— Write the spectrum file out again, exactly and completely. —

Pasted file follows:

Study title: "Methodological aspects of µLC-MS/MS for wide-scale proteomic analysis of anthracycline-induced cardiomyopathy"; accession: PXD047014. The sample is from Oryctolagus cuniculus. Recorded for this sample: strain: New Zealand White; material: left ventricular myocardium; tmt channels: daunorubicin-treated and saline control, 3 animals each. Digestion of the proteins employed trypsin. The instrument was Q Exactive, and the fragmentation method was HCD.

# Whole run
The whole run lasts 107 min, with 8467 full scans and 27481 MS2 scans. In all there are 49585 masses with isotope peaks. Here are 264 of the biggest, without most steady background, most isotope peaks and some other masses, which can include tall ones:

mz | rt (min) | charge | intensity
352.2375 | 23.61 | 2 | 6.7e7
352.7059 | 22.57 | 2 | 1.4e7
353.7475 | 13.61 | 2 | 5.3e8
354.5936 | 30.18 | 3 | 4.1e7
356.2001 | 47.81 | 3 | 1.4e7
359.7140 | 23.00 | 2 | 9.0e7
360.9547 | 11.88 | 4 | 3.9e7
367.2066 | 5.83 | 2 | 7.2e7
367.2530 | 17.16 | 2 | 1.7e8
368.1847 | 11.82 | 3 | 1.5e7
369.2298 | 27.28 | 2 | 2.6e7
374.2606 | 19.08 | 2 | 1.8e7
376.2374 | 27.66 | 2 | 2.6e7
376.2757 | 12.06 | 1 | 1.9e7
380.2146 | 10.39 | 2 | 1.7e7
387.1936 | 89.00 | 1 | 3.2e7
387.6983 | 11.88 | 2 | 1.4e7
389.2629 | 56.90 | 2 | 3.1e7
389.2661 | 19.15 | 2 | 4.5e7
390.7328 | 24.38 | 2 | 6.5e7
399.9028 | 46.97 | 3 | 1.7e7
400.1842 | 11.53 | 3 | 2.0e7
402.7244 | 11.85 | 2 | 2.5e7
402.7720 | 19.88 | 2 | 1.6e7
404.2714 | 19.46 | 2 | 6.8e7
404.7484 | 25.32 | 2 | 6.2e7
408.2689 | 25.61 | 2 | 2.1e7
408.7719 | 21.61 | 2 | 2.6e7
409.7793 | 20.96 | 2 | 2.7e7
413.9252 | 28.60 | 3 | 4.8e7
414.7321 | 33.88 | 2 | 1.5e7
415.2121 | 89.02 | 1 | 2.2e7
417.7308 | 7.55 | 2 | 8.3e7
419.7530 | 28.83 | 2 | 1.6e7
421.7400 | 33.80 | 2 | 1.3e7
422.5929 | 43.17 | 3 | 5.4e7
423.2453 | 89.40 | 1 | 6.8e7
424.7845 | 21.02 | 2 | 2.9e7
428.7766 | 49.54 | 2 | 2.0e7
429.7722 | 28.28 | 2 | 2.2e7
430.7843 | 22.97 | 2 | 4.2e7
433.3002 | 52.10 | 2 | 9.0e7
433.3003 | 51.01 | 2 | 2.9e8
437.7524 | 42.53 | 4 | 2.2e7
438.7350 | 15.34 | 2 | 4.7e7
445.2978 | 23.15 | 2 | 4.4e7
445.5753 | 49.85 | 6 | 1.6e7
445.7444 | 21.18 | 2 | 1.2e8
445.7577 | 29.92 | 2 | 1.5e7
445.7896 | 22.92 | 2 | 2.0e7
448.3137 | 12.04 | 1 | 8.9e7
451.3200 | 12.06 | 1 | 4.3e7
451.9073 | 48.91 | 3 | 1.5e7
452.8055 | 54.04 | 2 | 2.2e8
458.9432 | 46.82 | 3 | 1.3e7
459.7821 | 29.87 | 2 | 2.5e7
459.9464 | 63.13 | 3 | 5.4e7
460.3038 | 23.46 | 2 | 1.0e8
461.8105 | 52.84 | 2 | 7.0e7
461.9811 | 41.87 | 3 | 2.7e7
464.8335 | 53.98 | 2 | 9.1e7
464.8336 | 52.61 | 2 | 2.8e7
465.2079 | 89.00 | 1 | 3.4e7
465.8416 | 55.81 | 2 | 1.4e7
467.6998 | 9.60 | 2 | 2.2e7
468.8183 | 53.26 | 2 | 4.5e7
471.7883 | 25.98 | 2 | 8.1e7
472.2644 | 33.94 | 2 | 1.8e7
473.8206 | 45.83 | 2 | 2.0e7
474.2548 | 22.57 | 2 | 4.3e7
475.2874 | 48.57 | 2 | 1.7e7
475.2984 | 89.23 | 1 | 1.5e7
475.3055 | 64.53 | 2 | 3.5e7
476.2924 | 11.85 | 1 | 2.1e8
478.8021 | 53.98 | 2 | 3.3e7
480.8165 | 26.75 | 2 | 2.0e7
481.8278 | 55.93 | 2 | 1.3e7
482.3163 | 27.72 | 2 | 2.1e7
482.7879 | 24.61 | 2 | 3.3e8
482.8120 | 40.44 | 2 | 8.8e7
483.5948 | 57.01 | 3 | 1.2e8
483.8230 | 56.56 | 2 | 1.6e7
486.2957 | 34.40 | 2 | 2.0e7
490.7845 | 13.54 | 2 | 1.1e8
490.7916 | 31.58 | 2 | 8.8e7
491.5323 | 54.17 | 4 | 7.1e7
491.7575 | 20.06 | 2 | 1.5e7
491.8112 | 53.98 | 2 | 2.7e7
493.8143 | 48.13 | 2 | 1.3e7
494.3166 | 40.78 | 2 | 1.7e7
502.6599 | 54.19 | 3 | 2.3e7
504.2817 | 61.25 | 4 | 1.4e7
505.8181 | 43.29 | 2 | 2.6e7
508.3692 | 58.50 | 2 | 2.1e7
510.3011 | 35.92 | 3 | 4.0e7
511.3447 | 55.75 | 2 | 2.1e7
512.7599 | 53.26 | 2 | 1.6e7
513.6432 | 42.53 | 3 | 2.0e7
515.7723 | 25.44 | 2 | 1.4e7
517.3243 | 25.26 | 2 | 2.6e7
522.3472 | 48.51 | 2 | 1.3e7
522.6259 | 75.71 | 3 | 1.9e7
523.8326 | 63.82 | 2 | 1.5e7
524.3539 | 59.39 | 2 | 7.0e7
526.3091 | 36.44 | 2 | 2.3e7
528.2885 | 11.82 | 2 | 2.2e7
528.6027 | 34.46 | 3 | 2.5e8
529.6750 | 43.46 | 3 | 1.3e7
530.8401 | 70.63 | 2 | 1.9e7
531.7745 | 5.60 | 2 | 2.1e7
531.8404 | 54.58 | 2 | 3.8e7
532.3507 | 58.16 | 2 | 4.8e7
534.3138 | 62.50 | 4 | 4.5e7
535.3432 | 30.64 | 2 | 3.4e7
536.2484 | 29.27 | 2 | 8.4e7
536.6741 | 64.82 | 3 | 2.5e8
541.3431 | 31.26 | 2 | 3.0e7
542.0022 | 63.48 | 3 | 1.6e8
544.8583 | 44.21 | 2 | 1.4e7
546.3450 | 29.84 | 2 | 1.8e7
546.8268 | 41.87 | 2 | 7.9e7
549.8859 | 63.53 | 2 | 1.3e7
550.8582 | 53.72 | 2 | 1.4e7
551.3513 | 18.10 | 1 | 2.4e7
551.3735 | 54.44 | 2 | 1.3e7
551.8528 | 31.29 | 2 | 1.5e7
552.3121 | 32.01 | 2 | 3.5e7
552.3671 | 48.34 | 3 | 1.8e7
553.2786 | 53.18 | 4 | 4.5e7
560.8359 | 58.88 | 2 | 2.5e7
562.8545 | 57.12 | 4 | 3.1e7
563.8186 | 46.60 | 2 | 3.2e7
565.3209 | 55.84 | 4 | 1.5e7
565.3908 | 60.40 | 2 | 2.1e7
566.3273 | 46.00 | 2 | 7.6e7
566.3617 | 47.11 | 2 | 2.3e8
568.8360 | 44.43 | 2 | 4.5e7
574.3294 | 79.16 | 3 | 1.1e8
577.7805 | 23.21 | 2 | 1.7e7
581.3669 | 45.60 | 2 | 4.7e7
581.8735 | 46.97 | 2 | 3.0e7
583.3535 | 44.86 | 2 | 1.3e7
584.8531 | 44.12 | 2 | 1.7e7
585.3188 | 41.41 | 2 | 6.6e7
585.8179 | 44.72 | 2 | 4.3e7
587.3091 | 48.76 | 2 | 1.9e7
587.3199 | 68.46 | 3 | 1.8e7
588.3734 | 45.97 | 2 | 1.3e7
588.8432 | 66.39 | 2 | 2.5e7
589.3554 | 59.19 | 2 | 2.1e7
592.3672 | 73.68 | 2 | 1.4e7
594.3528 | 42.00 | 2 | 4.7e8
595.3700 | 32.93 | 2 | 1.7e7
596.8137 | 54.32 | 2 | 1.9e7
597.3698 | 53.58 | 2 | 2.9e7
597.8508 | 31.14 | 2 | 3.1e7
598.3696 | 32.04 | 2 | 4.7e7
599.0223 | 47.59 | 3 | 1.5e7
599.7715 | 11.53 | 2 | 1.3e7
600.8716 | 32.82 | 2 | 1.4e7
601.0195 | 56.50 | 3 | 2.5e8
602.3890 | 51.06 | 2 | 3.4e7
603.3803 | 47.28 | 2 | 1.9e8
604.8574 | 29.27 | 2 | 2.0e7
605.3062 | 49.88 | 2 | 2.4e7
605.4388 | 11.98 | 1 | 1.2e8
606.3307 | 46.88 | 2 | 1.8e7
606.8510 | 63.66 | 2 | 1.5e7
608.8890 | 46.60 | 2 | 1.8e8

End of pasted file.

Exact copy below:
Study title: "Methodological aspects of µLC-MS/MS for wide-scale proteomic analysis of anthracycline-induced cardiomyopathy"; accession: PXD047014. The sample is from Oryctolagus cuniculus. Recorded for this sample: strain: New Zealand White; material: left ventricular myocardium; tmt channels: daunorubicin-treated and saline control, 3 animals each. Digestion of the proteins employed trypsin. The instrument was Q Exactive, and the fragmentation method was HCD.

# Whole run
The whole run lasts 107 min, with 8467 full scans and 27481 MS2 scans. In all there are 49585 masses with isotope peaks. Here are 264 of the biggest, without most steady background, most isotope peaks and some other masses, which can include tall ones:

mz | rt (min) | charge | intensity
352.2375 | 23.61 | 2 | 6.7e7
352.7059 | 22.57 | 2 | 1.4e7
353.7475 | 13.61 | 2 | 5.3e8
354.5936 | 30.18 | 3 | 4.1e7
356.2001 | 47.81 | 3 | 1.4e7
359.7140 | 23.00 | 2 | 9.0e7
360.9547 | 11.88 | 4 | 3.9e7
367.2066 | 5.83 | 2 | 7.2e7
367.2530 | 17.16 | 2 | 1.7e8
368.1847 | 11.82 | 3 | 1.5e7
369.2298 | 27.28 | 2 | 2.6e7
374.2606 | 19.08 | 2 | 1.8e7
376.2374 | 27.66 | 2 | 2.6e7
376.2757 | 12.06 | 1 | 1.9e7
380.2146 | 10.39 | 2 | 1.7e7
387.1936 | 89.00 | 1 | 3.2e7
387.6983 | 11.88 | 2 | 1.4e7
389.2629 | 56.90 | 2 | 3.1e7
389.2661 | 19.15 | 2 | 4.5e7
390.7328 | 24.38 | 2 | 6.5e7
399.9028 | 46.97 | 3 | 1.7e7
400.1842 | 11.53 | 3 | 2.0e7
402.7244 | 11.85 | 2 | 2.5e7
402.7720 | 19.88 | 2 | 1.6e7
404.2714 | 19.46 | 2 | 6.8e7
404.7484 | 25.32 | 2 | 6.2e7
408.2689 | 25.61 | 2 | 2.1e7
408.7719 | 21.61 | 2 | 2.6e7
409.7793 | 20.96 | 2 | 2.7e7
413.9252 | 28.60 | 3 | 4.8e7
414.7321 | 33.88 | 2 | 1.5e7
415.2121 | 89.02 | 1 | 2.2e7
417.7308 | 7.55 | 2 | 8.3e7
419.7530 | 28.83 | 2 | 1.6e7
421.7400 | 33.80 | 2 | 1.3e7
422.5929 | 43.17 | 3 | 5.4e7
423.2453 | 89.40 | 1 | 6.8e7
424.7845 | 21.02 | 2 | 2.9e7
428.7766 | 49.54 | 2 | 2.0e7
429.7722 | 28.28 | 2 | 2.2e7
430.7843 | 22.97 | 2 | 4.2e7
433.3002 | 52.10 | 2 | 9.0e7
433.3003 | 51.01 | 2 | 2.9e8
437.7524 | 42.53 | 4 | 2.2e7
438.7350 | 15.34 | 2 | 4.7e7
445.2978 | 23.15 | 2 | 4.4e7
445.5753 | 49.85 | 6 | 1.6e7
445.7444 | 21.18 | 2 | 1.2e8
445.7577 | 29.92 | 2 | 1.5e7
445.7896 | 22.92 | 2 | 2.0e7
448.3137 | 12.04 | 1 | 8.9e7
451.3200 | 12.06 | 1 | 4.3e7
451.9073 | 48.91 | 3 | 1.5e7
452.8055 | 54.04 | 2 | 2.2e8
458.9432 | 46.82 | 3 | 1.3e7
459.7821 | 29.87 | 2 | 2.5e7
459.9464 | 63.13 | 3 | 5.4e7
460.3038 | 23.46 | 2 | 1.0e8
461.8105 | 52.84 | 2 | 7.0e7
461.9811 | 41.87 | 3 | 2.7e7
464.8335 | 53.98 | 2 | 9.1e7
464.8336 | 52.61 | 2 | 2.8e7
465.2079 | 89.00 | 1 | 3.4e7
465.8416 | 55.81 | 2 | 1.4e7
467.6998 | 9.60 | 2 | 2.2e7
468.8183 | 53.26 | 2 | 4.5e7
471.7883 | 25.98 | 2 | 8.1e7
472.2644 | 33.94 | 2 | 1.8e7
473.8206 | 45.83 | 2 | 2.0e7
474.2548 | 22.57 | 2 | 4.3e7
475.2874 | 48.57 | 2 | 1.7e7
475.2984 | 89.23 | 1 | 1.5e7
475.3055 | 64.53 | 2 | 3.5e7
476.2924 | 11.85 | 1 | 2.1e8
478.8021 | 53.98 | 2 | 3.3e7
480.8165 | 26.75 | 2 | 2.0e7
481.8278 | 55.93 | 2 | 1.3e7
482.3163 | 27.72 | 2 | 2.1e7
482.7879 | 24.61 | 2 | 3.3e8
482.8120 | 40.44 | 2 | 8.8e7
483.5948 | 57.01 | 3 | 1.2e8
483.8230 | 56.56 | 2 | 1.6e7
486.2957 | 34.40 | 2 | 2.0e7
490.7845 | 13.54 | 2 | 1.1e8
490.7916 | 31.58 | 2 | 8.8e7
491.5323 | 54.17 | 4 | 7.1e7
491.7575 | 20.06 | 2 | 1.5e7
491.8112 | 53.98 | 2 | 2.7e7
493.8143 | 48.13 | 2 | 1.3e7
494.3166 | 40.78 | 2 | 1.7e7
502.6599 | 54.19 | 3 | 2.3e7
504.2817 | 61.25 | 4 | 1.4e7
505.8181 | 43.29 | 2 | 2.6e7
508.3692 | 58.50 | 2 | 2.1e7
510.3011 | 35.92 | 3 | 4.0e7
511.3447 | 55.75 | 2 | 2.1e7
512.7599 | 53.26 | 2 | 1.6e7
513.6432 | 42.53 | 3 | 2.0e7
515.7723 | 25.44 | 2 | 1.4e7
517.3243 | 25.26 | 2 | 2.6e7
522.3472 | 48.51 | 2 | 1.3e7
522.6259 | 75.71 | 3 | 1.9e7
523.8326 | 63.82 | 2 | 1.5e7
524.3539 | 59.39 | 2 | 7.0e7
526.3091 | 36.44 | 2 | 2.3e7
528.2885 | 11.82 | 2 | 2.2e7
528.6027 | 34.46 | 3 | 2.5e8
529.6750 | 43.46 | 3 | 1.3e7
530.8401 | 70.63 | 2 | 1.9e7
531.7745 | 5.60 | 2 | 2.1e7
531.8404 | 54.58 | 2 | 3.8e7
532.3507 | 58.16 | 2 | 4.8e7
534.3138 | 62.50 | 4 | 4.5e7
535.3432 | 30.64 | 2 | 3.4e7
536.2484 | 29.27 | 2 | 8.4e7
536.6741 | 64.82 | 3 | 2.5e8
541.3431 | 31.26 | 2 | 3.0e7
542.0022 | 63.48 | 3 | 1.6e8
544.8583 | 44.21 | 2 | 1.4e7
546.3450 | 29.84 | 2 | 1.8e7
546.8268 | 41.87 | 2 | 7.9e7
549.8859 | 63.53 | 2 | 1.3e7
550.8582 | 53.72 | 2 | 1.4e7
551.3513 | 18.10 | 1 | 2.4e7
551.3735 | 54.44 | 2 | 1.3e7
551.8528 | 31.29 | 2 | 1.5e7
552.3121 | 32.01 | 2 | 3.5e7
552.3671 | 48.34 | 3 | 1.8e7
553.2786 | 53.18 | 4 | 4.5e7
560.8359 | 58.88 | 2 | 2.5e7
562.8545 | 57.12 | 4 | 3.1e7
563.8186 | 46.60 | 2 | 3.2e7
565.3209 | 55.84 | 4 | 1.5e7
565.3908 | 60.40 | 2 | 2.1e7
566.3273 | 46.00 | 2 | 7.6e7
566.3617 | 47.11 | 2 | 2.3e8
568.8360 | 44.43 | 2 | 4.5e7
574.3294 | 79.16 | 3 | 1.1e8
577.7805 | 23.21 | 2 | 1.7e7
581.3669 | 45.60 | 2 | 4.7e7
581.8735 | 46.97 | 2 | 3.0e7
583.3535 | 44.86 | 2 | 1.3e7
584.8531 | 44.12 | 2 | 1.7e7
585.3188 | 41.41 | 2 | 6.6e7
585.8179 | 44.72 | 2 | 4.3e7
587.3091 | 48.76 | 2 | 1.9e7
587.3199 | 68.46 | 3 | 1.8e7
588.3734 | 45.97 | 2 | 1.3e7
588.8432 | 66.39 | 2 | 2.5e7
589.3554 | 59.19 | 2 | 2.1e7
592.3672 | 73.68 | 2 | 1.4e7
594.3528 | 42.00 | 2 | 4.7e8
595.3700 | 32.93 | 2 | 1.7e7
596.8137 | 54.32 | 2 | 1.9e7
597.3698 | 53.58 | 2 | 2.9e7
597.8508 | 31.14 | 2 | 3.1e7
598.3696 | 32.04 | 2 | 4.7e7
599.0223 | 47.59 | 3 | 1.5e7
599.7715 | 11.53 | 2 | 1.3e7
600.8716 | 32.82 | 2 | 1.4e7
601.0195 | 56.50 | 3 | 2.5e8
602.3890 | 51.06 | 2 | 3.4e7
603.3803 | 47.28 | 2 | 1.9e8
604.8574 | 29.27 | 2 | 2.0e7
605.3062 | 49.88 | 2 | 2.4e7
605.4388 | 11.98 | 1 | 1.2e8
606.3307 | 46.88 | 2 | 1.8e7
606.8510 | 63.66 | 2 | 1.5e7
608.8890 | 46.60 | 2 | 1.8e8